- Hey, hey. Bye bye.
- So much rockin' in the free world.
Or Lynyrd Skynryd lyrics:
- I hope Mr. Young will remember, Spotify don't need him around, anyhow.
Nor am I going to dive into Rogan's opinions on vaccines or vaccine mandates. I (vaxxed) and he (unvaxxed) agree that whether to take the shot is between you and your doctor, not between and the host of the world's No. 1 podcast or you and a handsome intellectual with a Patriots podcast. But 1990s Jerry (Young Balls?) dropped the ball when I didn't see this successful comic being the epicenter of every socio-political argument in America.
Because he surely is. To the point where, depending on who's talking, Neil Young is being either:
A) A hero for selflessly sacrificing his financial future to stand up for his principles. Or,
B) An aging hippie sellout who once sang protest songs against the government and for free speech, but now sides with The Man and censorship.
Some are saying they're canceling their Spotify subscription. Others are saying they're subscribing for the first time. It's your call.
But before you make it, let's define our terms here. According to NPR - who are decidedly pro-vaccine and anti-Joe Rogan - Young's principled stand isn't costing him as much as we first thought. And as Dante pointed out, he was no fan of Spotify before Joe Rogan started expressing opinions on virology science:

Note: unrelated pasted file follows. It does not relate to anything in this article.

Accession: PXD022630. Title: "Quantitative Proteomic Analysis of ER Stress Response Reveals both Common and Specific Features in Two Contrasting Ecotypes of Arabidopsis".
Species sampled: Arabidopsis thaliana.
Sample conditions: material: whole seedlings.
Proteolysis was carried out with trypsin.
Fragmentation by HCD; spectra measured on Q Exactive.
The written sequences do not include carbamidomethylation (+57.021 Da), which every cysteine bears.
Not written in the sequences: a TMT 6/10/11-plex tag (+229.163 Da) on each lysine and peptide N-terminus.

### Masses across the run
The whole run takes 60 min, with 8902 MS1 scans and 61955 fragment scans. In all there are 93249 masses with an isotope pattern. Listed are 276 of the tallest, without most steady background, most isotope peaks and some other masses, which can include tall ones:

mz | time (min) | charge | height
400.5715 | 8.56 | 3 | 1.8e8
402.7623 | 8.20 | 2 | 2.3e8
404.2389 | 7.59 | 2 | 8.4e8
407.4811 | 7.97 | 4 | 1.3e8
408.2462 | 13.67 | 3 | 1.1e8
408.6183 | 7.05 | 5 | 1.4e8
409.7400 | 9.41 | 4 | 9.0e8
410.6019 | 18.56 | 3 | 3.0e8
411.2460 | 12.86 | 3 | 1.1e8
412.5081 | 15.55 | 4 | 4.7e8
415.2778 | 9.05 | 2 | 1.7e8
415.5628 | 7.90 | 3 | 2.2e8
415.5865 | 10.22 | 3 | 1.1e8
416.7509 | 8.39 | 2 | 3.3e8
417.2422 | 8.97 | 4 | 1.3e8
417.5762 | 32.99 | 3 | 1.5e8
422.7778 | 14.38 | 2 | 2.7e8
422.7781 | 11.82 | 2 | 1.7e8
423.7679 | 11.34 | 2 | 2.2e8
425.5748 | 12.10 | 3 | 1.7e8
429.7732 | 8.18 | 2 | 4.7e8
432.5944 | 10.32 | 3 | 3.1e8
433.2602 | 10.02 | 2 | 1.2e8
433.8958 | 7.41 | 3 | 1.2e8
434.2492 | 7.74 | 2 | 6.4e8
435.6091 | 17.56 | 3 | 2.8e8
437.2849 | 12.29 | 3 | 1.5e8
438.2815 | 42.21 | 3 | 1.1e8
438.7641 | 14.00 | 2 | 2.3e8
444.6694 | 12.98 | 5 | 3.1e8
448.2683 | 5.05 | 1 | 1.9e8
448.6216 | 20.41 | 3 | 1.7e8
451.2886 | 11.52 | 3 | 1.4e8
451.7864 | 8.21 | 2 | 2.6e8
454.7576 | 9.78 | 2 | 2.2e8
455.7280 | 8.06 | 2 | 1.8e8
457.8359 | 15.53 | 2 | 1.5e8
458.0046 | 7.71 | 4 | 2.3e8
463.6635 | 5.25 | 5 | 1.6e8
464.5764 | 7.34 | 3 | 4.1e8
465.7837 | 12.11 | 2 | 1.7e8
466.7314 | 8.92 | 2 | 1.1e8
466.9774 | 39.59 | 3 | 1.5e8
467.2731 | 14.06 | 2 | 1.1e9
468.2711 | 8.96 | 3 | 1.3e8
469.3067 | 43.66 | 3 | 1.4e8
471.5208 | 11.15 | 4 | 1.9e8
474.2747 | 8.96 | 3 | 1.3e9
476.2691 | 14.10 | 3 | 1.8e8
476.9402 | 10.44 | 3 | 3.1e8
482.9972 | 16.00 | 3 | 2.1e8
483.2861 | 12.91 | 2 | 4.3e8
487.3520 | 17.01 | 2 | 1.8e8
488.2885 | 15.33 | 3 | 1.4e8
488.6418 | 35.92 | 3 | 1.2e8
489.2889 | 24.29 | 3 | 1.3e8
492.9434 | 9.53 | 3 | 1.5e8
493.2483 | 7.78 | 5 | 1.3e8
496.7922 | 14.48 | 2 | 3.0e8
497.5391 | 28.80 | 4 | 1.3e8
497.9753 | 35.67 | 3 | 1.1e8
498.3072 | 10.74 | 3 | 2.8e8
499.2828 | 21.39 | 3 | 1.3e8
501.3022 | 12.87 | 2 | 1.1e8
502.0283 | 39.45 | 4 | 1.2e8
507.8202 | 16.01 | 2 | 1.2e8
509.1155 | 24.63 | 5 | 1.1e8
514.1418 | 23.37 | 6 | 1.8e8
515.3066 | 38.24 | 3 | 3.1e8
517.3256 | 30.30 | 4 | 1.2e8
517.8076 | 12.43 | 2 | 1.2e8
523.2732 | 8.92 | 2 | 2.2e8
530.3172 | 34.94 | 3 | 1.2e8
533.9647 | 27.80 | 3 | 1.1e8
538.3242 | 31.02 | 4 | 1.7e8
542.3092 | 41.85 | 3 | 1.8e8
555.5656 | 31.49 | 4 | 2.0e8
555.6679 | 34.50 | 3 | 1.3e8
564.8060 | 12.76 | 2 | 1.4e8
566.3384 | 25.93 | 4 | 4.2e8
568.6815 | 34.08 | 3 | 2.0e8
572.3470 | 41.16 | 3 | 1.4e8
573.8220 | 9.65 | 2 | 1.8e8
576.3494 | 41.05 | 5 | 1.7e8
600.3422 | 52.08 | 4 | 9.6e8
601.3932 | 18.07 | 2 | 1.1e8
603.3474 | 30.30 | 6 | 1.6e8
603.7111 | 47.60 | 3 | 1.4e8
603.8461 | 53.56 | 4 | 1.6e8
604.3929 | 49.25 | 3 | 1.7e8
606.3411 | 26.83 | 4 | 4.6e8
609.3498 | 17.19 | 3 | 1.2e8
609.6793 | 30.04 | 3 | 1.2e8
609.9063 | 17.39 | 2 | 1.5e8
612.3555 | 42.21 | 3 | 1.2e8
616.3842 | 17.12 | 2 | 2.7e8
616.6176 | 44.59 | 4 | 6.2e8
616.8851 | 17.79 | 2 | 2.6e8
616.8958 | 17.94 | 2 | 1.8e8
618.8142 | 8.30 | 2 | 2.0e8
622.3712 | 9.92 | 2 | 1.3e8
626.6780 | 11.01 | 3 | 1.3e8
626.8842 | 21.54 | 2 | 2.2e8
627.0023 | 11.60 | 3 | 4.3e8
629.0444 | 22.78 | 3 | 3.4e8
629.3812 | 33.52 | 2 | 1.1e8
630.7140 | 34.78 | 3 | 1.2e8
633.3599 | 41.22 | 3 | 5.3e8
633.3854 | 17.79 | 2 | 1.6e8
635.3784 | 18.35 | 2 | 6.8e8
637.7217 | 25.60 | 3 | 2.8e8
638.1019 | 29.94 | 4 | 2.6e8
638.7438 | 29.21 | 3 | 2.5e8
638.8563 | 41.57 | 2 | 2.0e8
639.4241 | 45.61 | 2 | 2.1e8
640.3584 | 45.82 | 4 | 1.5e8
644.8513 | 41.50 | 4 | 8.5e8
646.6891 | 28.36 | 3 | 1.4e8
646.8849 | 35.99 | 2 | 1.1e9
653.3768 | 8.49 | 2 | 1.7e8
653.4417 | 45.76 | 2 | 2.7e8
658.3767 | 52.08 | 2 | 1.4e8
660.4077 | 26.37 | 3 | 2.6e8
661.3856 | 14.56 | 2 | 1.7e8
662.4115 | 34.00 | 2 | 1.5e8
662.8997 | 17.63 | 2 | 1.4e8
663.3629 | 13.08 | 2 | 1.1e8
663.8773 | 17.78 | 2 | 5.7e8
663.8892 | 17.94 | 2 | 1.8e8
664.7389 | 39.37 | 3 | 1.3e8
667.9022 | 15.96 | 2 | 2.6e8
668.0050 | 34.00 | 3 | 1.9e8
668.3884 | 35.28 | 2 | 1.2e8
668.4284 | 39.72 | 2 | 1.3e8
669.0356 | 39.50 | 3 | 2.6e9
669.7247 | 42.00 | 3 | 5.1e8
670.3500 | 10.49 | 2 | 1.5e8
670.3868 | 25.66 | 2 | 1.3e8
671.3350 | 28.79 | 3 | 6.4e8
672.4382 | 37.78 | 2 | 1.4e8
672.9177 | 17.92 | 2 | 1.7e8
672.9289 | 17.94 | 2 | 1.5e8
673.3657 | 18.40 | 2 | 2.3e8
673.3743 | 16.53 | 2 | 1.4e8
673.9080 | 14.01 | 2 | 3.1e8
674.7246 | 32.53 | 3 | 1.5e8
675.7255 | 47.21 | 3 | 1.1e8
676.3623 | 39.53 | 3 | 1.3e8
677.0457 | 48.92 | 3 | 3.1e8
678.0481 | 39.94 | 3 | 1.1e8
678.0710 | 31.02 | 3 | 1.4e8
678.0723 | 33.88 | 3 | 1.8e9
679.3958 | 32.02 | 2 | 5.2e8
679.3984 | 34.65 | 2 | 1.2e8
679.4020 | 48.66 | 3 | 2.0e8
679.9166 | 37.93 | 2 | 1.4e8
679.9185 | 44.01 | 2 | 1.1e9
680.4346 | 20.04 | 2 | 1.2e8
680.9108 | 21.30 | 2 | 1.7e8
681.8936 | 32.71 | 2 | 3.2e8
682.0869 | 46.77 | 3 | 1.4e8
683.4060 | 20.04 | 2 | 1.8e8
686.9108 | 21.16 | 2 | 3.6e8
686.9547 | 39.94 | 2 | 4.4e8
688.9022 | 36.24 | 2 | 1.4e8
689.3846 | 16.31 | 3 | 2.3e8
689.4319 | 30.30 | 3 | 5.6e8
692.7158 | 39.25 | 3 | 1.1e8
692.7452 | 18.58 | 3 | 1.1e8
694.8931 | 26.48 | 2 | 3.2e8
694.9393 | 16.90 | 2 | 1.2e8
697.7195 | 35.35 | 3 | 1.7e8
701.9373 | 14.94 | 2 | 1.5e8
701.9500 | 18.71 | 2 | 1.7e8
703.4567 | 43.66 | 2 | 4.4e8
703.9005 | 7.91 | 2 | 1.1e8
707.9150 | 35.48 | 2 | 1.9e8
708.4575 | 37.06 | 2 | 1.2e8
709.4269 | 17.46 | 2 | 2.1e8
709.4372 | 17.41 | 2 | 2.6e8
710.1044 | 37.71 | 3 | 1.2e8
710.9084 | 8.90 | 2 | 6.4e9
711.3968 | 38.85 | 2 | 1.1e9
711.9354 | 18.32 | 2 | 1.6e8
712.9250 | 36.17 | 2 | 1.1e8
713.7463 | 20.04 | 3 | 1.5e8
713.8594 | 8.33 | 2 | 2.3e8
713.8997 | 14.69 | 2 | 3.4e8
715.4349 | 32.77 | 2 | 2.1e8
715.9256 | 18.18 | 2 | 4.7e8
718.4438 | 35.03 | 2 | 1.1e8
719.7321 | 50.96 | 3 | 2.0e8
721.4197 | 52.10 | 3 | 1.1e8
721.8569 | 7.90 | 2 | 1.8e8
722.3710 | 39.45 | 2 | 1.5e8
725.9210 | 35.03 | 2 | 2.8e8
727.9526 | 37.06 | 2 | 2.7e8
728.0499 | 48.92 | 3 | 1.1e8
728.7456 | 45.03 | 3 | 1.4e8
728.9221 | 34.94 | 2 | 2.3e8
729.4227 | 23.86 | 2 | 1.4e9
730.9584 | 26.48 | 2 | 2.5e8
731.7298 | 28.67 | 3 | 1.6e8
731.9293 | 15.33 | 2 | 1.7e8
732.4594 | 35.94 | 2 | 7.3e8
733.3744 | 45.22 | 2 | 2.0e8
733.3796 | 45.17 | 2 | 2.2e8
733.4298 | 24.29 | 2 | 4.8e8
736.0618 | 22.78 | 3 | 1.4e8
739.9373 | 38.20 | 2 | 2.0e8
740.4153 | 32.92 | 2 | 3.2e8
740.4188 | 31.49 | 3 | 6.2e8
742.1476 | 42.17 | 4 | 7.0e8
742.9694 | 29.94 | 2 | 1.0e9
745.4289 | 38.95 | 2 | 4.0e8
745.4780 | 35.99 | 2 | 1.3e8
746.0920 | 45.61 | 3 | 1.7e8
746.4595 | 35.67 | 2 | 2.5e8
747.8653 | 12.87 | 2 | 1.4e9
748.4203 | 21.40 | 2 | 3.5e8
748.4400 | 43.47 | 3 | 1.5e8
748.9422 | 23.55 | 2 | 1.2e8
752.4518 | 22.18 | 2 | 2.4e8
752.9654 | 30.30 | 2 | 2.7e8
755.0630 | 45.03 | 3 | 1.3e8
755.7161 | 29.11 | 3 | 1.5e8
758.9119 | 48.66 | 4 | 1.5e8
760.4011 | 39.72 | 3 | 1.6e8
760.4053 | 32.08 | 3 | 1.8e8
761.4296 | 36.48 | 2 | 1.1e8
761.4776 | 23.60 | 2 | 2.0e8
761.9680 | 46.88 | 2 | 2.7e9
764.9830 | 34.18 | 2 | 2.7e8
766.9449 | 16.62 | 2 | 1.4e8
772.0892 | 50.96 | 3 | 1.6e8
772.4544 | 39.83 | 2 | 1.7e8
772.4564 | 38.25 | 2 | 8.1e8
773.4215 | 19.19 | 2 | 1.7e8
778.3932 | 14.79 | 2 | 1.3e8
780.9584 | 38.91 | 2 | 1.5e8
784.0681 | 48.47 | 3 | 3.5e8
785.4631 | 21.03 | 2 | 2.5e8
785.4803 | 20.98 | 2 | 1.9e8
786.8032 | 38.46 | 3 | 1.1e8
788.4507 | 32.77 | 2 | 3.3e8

Earlier this month, Young sold 50% of his songwriting copyrights to the U.K. investment company Hipgnosis Songs, which was founded by music industry veteran Merck Mercuriadis. Most of the recordings in Young's discography are distributed by Warner Music Group, though a handful are distributed by Universal Music Group. …
Many musical artists are unhappy with Spotify for a variety of reasons — not least of which is that Spotify pays what many musicians believe is an infamously stingy royalty rate.
And it should make a good percentage of Neil Young's supporters unhappy to hear he might have actually taken a meeting about selling his catalogue to the Beelzebub himself:
This may or may not be true. But I can't imagine there's another business person's office in the world with this many photos of the Prince of Darkness.
So where does that leave us? Beats me. A principled stand is still a principled stand, I guess. Even if you're not losing nearly as much money as it seemed at first. And even if your stand is that someone else is not entitled to give his opinions on an issue that literally every, single expert - scientists, doctors, the government, comics and musicians alike - has been wrong about to some extent or another over the past two years, in the name of stopping misinformation.
But if you're going to make that stand, you have to go into it with your eyes wide open. Deal with reality on reality's terms. Not every one of us can read and comprehend Covid mitigation data. (I've been baffled from the beginning.) But we can all read download numbers. And contracts. And salaries. So when you decide to go on a Quixotic hero's quest to tear down a company's biggest asset, the one who's getting 11 million listeners every day, even when his shows are over four hours long, know what you're getting into. And be careful what you wish for.